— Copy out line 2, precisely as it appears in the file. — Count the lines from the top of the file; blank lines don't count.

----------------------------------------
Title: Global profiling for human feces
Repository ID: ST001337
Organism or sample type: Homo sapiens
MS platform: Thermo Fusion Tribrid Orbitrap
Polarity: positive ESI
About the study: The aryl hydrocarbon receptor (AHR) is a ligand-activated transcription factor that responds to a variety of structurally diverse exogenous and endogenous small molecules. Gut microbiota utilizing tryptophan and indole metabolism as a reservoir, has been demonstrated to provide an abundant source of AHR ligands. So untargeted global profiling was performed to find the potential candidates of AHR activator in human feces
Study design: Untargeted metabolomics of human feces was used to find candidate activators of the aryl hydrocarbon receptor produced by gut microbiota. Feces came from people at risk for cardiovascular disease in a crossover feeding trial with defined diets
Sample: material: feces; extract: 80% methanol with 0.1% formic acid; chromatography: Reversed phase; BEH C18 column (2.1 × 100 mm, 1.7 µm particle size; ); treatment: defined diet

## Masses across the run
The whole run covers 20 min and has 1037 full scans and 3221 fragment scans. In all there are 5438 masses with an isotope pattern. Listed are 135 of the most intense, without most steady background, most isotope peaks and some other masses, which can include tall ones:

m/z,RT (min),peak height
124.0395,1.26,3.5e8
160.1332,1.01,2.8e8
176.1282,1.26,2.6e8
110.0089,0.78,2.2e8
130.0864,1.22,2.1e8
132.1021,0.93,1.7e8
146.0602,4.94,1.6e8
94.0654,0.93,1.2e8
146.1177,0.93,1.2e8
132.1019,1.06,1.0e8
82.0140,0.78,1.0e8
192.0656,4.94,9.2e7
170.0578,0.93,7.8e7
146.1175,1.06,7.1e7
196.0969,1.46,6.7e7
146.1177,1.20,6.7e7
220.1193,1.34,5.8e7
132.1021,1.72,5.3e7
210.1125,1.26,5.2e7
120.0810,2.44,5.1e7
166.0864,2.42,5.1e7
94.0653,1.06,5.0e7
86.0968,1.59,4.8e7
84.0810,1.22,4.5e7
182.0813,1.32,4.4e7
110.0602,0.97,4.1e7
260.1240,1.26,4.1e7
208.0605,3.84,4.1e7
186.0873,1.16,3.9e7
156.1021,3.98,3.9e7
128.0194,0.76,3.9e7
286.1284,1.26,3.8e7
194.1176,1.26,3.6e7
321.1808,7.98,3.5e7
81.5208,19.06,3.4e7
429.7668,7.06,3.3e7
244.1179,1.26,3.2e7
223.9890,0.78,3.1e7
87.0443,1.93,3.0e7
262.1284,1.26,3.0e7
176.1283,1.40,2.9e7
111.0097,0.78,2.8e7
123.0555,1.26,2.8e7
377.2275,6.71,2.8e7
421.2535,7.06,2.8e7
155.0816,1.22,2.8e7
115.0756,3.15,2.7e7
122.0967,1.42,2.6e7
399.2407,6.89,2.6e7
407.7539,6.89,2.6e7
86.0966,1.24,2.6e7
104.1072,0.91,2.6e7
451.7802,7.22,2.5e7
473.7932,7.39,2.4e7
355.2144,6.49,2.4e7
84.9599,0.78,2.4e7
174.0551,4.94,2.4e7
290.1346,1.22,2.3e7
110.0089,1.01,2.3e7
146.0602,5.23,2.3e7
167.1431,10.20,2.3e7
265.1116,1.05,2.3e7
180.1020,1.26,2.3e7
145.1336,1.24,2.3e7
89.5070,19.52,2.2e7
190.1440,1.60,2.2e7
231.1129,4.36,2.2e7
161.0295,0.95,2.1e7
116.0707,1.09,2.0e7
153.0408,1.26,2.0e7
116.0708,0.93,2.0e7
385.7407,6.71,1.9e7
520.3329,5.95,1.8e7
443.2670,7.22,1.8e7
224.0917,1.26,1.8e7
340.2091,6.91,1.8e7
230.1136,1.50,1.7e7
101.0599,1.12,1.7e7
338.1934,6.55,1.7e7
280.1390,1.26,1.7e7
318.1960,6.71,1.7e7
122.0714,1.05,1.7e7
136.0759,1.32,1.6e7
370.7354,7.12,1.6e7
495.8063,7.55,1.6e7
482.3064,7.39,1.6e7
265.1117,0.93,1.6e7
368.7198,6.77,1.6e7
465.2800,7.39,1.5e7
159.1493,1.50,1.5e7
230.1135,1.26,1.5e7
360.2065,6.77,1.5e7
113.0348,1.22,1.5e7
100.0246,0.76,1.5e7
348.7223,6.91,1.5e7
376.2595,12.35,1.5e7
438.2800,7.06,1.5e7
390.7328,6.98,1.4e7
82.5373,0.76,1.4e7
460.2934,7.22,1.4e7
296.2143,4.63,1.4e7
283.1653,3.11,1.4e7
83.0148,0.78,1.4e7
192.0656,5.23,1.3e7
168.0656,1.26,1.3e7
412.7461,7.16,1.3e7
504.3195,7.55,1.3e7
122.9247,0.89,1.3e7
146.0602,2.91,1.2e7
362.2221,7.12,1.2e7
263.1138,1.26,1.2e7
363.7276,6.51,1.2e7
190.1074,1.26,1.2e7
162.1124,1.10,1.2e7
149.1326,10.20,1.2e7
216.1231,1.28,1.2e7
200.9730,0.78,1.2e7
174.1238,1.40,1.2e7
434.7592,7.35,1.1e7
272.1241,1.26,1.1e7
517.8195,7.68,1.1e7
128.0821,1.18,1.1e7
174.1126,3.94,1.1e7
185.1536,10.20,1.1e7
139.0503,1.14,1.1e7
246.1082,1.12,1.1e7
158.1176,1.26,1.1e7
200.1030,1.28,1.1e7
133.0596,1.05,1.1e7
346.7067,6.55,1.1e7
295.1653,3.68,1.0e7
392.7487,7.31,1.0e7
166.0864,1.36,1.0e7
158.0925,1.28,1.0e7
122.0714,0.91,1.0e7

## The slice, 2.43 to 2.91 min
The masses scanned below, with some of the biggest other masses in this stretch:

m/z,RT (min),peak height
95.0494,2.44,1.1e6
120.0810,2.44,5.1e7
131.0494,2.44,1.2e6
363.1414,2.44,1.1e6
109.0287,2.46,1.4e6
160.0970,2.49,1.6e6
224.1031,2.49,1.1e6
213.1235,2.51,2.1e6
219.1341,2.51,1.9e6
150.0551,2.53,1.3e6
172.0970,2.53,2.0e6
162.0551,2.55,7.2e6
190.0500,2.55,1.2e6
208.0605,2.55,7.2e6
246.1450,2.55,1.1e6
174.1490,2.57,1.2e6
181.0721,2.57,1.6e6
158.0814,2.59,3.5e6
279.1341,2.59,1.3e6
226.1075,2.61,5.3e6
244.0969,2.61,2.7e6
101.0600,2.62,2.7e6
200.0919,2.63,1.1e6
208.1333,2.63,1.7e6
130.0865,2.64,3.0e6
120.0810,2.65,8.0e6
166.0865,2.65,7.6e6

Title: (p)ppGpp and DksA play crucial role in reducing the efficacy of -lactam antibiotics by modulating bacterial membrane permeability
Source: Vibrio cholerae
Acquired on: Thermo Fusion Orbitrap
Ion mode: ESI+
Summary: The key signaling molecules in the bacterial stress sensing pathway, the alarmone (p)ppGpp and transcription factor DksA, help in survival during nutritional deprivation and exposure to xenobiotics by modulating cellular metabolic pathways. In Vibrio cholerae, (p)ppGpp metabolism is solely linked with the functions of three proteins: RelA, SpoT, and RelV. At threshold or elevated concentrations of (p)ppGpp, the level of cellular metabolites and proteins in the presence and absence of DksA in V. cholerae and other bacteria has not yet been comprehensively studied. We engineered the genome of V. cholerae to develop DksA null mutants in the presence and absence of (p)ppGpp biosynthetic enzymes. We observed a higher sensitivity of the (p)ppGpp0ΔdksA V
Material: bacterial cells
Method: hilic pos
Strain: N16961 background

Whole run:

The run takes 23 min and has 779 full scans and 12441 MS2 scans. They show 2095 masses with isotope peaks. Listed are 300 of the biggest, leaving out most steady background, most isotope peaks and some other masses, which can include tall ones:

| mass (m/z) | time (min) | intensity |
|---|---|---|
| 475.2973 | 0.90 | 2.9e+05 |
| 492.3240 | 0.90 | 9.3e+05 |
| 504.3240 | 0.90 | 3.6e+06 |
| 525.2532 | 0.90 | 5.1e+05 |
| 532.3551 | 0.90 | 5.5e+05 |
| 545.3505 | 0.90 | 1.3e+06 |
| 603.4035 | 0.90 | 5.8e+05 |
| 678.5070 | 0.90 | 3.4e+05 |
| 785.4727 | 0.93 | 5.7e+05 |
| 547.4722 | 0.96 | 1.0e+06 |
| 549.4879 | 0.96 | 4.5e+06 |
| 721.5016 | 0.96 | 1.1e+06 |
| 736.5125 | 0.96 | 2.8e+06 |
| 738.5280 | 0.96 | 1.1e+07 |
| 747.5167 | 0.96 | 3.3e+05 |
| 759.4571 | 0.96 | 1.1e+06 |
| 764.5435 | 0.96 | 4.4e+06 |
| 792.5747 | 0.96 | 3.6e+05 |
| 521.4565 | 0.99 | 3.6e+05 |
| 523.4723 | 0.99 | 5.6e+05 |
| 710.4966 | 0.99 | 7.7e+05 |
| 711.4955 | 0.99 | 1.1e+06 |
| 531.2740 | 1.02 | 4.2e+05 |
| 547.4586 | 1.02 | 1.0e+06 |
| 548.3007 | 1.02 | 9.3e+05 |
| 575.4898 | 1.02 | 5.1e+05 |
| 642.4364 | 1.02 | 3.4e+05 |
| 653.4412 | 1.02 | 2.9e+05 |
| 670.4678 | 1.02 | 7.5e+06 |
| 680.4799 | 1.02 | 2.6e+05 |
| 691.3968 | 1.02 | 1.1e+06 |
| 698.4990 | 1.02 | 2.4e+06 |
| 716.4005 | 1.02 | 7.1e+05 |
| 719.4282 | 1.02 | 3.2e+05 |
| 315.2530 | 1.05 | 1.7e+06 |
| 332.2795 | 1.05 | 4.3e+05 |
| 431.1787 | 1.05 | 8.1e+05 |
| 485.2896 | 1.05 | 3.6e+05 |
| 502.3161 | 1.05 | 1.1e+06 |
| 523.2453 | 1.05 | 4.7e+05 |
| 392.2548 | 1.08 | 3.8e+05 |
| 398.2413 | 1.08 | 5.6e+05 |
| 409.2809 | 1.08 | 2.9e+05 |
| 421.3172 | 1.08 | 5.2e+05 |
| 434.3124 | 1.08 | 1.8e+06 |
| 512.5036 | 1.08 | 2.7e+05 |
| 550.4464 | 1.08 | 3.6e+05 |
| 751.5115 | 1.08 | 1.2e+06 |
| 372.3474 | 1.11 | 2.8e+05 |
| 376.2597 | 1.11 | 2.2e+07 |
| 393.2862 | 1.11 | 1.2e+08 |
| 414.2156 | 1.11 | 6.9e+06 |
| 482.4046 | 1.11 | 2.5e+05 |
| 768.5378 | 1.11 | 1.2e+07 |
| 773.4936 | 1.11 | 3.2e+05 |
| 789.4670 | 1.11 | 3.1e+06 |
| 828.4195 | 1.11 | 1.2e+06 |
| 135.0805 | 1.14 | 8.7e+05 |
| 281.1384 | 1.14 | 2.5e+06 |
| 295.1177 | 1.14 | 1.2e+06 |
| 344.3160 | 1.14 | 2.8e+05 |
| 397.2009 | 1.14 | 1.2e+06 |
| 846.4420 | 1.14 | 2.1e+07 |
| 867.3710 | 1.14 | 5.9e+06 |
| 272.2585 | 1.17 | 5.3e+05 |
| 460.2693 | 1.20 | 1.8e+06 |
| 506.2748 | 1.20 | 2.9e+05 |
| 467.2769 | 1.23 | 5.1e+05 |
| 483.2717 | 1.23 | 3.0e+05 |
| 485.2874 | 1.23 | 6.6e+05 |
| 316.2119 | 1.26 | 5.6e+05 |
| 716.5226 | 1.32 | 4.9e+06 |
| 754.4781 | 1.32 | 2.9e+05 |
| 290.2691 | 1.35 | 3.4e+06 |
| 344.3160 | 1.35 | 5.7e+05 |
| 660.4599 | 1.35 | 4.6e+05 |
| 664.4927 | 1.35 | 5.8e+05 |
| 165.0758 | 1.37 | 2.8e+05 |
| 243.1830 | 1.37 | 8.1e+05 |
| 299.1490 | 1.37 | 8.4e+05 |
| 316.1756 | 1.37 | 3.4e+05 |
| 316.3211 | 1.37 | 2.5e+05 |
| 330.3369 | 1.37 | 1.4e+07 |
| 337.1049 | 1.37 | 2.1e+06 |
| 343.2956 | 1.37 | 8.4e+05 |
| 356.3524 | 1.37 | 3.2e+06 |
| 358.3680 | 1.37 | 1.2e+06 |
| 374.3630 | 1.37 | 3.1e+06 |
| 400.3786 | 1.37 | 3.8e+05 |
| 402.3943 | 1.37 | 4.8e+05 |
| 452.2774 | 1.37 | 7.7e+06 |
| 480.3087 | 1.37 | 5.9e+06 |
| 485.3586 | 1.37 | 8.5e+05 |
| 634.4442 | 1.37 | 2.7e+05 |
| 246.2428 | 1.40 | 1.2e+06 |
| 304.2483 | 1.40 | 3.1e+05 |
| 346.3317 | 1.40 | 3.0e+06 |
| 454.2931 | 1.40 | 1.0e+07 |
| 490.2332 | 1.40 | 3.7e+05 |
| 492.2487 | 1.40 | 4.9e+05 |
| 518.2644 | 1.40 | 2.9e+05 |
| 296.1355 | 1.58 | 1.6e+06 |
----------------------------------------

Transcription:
Repository ID: ST001337